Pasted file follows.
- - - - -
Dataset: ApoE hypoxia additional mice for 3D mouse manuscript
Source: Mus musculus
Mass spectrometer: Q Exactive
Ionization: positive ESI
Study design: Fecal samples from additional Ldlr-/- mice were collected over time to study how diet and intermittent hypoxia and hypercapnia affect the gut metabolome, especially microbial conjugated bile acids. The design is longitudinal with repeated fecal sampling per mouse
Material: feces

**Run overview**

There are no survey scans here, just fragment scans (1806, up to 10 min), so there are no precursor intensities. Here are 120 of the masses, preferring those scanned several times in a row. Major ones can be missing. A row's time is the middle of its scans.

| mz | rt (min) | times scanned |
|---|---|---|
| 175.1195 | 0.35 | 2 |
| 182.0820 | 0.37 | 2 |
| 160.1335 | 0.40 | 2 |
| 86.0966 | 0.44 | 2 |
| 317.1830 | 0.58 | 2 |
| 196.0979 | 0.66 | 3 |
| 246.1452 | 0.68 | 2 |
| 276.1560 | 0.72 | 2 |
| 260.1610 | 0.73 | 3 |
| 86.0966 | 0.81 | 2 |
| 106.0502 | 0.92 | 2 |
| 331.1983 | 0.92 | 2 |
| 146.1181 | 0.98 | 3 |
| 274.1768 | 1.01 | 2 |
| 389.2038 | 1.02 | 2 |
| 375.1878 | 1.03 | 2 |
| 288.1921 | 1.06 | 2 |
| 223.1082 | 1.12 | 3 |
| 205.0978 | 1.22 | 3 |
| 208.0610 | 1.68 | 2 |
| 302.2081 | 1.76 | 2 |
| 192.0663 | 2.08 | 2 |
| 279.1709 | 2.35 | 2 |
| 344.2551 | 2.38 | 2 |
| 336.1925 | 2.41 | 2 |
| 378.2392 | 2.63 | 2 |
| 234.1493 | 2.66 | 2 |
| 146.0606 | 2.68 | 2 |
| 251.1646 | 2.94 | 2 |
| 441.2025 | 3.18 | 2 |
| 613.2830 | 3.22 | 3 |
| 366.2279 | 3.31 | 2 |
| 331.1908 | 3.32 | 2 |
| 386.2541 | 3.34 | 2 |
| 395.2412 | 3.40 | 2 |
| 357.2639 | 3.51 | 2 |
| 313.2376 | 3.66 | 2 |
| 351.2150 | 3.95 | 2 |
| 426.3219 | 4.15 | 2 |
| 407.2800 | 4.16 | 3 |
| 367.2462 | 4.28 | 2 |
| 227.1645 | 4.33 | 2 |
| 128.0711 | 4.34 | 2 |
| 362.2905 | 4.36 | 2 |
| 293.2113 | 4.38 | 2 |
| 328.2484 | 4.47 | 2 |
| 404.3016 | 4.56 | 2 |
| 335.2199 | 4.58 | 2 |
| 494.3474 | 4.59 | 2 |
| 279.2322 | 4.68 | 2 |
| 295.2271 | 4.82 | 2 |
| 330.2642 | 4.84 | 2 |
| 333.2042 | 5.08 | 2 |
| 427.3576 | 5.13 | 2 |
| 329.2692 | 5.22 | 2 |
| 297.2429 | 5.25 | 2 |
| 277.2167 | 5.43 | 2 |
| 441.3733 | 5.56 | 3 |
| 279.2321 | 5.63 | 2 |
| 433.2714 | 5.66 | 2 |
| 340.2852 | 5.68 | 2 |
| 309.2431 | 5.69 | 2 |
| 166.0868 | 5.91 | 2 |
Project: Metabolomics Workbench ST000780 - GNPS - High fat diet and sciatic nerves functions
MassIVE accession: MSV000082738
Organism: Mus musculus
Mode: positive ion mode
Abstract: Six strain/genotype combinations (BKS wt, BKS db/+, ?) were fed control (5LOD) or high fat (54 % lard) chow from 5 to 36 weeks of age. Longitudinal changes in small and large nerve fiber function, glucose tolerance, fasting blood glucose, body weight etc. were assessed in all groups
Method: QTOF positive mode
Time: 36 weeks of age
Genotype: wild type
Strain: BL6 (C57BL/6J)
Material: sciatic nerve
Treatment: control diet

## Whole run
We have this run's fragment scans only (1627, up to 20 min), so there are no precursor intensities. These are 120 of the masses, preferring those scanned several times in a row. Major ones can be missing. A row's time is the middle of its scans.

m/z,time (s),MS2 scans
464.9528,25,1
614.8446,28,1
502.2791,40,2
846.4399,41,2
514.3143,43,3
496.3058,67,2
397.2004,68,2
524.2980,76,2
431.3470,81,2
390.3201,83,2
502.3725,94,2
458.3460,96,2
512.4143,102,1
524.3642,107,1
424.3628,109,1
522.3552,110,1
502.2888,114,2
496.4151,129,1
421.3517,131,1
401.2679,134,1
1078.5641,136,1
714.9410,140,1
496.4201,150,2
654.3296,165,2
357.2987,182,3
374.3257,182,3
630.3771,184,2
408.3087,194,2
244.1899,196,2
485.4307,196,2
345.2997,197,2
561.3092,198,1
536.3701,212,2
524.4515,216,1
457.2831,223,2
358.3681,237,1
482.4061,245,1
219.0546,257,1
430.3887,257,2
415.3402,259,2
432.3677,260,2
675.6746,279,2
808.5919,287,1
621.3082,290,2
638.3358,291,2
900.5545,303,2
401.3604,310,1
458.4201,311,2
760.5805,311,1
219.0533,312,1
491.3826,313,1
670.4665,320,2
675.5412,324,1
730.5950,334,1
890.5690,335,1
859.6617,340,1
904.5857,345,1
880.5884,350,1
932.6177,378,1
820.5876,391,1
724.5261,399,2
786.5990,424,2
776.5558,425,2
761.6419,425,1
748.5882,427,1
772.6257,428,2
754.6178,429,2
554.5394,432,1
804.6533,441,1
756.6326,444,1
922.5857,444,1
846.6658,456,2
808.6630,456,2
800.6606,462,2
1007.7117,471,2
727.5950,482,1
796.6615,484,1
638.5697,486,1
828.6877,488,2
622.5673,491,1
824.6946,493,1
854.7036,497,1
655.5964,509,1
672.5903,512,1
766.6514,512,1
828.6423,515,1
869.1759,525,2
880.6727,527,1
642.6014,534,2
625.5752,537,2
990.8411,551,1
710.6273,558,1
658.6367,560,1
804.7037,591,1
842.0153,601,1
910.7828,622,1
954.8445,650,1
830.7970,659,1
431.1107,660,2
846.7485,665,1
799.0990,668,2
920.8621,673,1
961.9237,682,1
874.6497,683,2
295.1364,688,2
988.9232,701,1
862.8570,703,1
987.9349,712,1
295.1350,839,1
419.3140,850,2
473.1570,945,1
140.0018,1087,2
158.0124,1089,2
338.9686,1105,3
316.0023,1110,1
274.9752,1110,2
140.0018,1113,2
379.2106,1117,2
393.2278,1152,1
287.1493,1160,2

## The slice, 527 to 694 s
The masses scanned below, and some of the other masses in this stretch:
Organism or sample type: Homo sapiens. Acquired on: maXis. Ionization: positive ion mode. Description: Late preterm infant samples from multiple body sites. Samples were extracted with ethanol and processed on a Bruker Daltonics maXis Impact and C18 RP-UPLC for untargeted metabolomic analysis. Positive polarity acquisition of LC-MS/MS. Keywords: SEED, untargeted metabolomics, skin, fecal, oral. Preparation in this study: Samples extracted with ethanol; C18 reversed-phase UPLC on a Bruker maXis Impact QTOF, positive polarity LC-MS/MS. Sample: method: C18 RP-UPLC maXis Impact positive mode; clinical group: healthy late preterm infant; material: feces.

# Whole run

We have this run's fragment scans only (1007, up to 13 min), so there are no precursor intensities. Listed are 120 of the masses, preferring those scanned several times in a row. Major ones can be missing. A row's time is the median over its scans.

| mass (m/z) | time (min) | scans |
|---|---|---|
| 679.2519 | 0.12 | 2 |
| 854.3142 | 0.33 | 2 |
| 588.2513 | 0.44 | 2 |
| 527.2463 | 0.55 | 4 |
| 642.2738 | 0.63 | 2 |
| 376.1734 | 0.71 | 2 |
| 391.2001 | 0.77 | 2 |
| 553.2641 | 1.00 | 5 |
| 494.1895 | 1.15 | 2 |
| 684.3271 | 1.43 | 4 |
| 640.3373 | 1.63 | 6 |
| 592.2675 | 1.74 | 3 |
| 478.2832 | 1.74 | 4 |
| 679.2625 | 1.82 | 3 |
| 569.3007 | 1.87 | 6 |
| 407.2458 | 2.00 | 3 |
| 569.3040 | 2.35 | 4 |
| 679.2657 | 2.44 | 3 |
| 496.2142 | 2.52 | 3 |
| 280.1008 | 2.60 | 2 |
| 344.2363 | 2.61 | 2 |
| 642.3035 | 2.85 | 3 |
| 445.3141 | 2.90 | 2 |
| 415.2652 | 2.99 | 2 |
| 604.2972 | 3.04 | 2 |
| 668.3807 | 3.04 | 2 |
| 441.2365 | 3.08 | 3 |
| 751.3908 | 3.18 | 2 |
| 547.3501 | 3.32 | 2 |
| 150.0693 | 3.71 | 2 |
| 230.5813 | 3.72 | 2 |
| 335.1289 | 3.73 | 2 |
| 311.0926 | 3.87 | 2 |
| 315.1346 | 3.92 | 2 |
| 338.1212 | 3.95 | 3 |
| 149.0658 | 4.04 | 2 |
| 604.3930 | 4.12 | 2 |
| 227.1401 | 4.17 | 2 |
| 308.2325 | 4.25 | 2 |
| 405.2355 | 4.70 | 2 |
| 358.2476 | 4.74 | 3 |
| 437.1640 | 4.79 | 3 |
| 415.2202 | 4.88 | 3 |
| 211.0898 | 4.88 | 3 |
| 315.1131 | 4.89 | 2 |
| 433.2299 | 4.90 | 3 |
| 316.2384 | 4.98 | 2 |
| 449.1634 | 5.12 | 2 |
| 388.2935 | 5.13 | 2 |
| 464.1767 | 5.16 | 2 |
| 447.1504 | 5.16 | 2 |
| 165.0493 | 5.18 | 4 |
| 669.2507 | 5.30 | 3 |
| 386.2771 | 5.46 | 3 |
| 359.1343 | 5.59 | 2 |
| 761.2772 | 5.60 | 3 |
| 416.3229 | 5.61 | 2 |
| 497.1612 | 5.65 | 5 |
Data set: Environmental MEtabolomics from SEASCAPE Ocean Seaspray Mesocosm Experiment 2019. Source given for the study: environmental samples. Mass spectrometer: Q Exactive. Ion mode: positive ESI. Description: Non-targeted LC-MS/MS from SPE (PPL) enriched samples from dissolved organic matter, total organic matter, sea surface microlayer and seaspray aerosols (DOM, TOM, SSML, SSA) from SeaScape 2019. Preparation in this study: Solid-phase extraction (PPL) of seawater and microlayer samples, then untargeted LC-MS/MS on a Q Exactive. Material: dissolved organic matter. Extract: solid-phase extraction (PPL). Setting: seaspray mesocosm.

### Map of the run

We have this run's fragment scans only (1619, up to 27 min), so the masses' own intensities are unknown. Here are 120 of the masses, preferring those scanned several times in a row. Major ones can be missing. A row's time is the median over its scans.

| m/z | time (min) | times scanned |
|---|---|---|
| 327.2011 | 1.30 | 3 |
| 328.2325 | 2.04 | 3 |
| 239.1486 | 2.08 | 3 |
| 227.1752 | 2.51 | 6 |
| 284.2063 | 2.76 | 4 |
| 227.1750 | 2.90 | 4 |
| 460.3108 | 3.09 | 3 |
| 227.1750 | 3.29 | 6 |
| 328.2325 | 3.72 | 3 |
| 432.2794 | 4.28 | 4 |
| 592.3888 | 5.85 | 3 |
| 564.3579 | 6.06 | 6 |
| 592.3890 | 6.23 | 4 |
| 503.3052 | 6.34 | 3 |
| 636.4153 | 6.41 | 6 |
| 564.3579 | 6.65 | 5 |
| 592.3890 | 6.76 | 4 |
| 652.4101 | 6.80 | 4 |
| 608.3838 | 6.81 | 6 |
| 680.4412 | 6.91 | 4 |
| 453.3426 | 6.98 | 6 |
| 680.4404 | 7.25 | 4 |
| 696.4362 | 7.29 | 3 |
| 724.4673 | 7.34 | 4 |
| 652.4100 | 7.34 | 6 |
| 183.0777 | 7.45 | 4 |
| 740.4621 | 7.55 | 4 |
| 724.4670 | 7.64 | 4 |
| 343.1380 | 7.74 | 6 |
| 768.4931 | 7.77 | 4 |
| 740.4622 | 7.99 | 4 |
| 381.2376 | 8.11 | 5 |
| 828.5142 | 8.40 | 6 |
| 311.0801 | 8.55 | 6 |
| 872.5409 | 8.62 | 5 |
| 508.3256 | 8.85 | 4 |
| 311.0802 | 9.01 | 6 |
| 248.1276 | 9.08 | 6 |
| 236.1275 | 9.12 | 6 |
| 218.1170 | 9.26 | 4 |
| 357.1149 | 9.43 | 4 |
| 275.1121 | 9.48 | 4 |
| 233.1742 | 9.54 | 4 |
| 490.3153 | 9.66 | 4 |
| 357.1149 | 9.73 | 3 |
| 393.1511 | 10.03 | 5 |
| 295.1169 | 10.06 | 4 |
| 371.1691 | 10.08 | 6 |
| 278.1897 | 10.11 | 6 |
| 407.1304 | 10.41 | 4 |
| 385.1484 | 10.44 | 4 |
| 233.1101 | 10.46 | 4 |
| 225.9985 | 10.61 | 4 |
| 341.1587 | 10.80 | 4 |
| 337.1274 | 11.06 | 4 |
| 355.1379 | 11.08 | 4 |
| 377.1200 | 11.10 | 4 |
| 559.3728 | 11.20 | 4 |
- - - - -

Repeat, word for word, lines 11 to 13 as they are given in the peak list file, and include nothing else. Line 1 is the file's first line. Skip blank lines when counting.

| 175.1195 | 0.35 | 2 |
| 182.0820 | 0.37 | 2 |
| 160.1335 | 0.40 | 2 |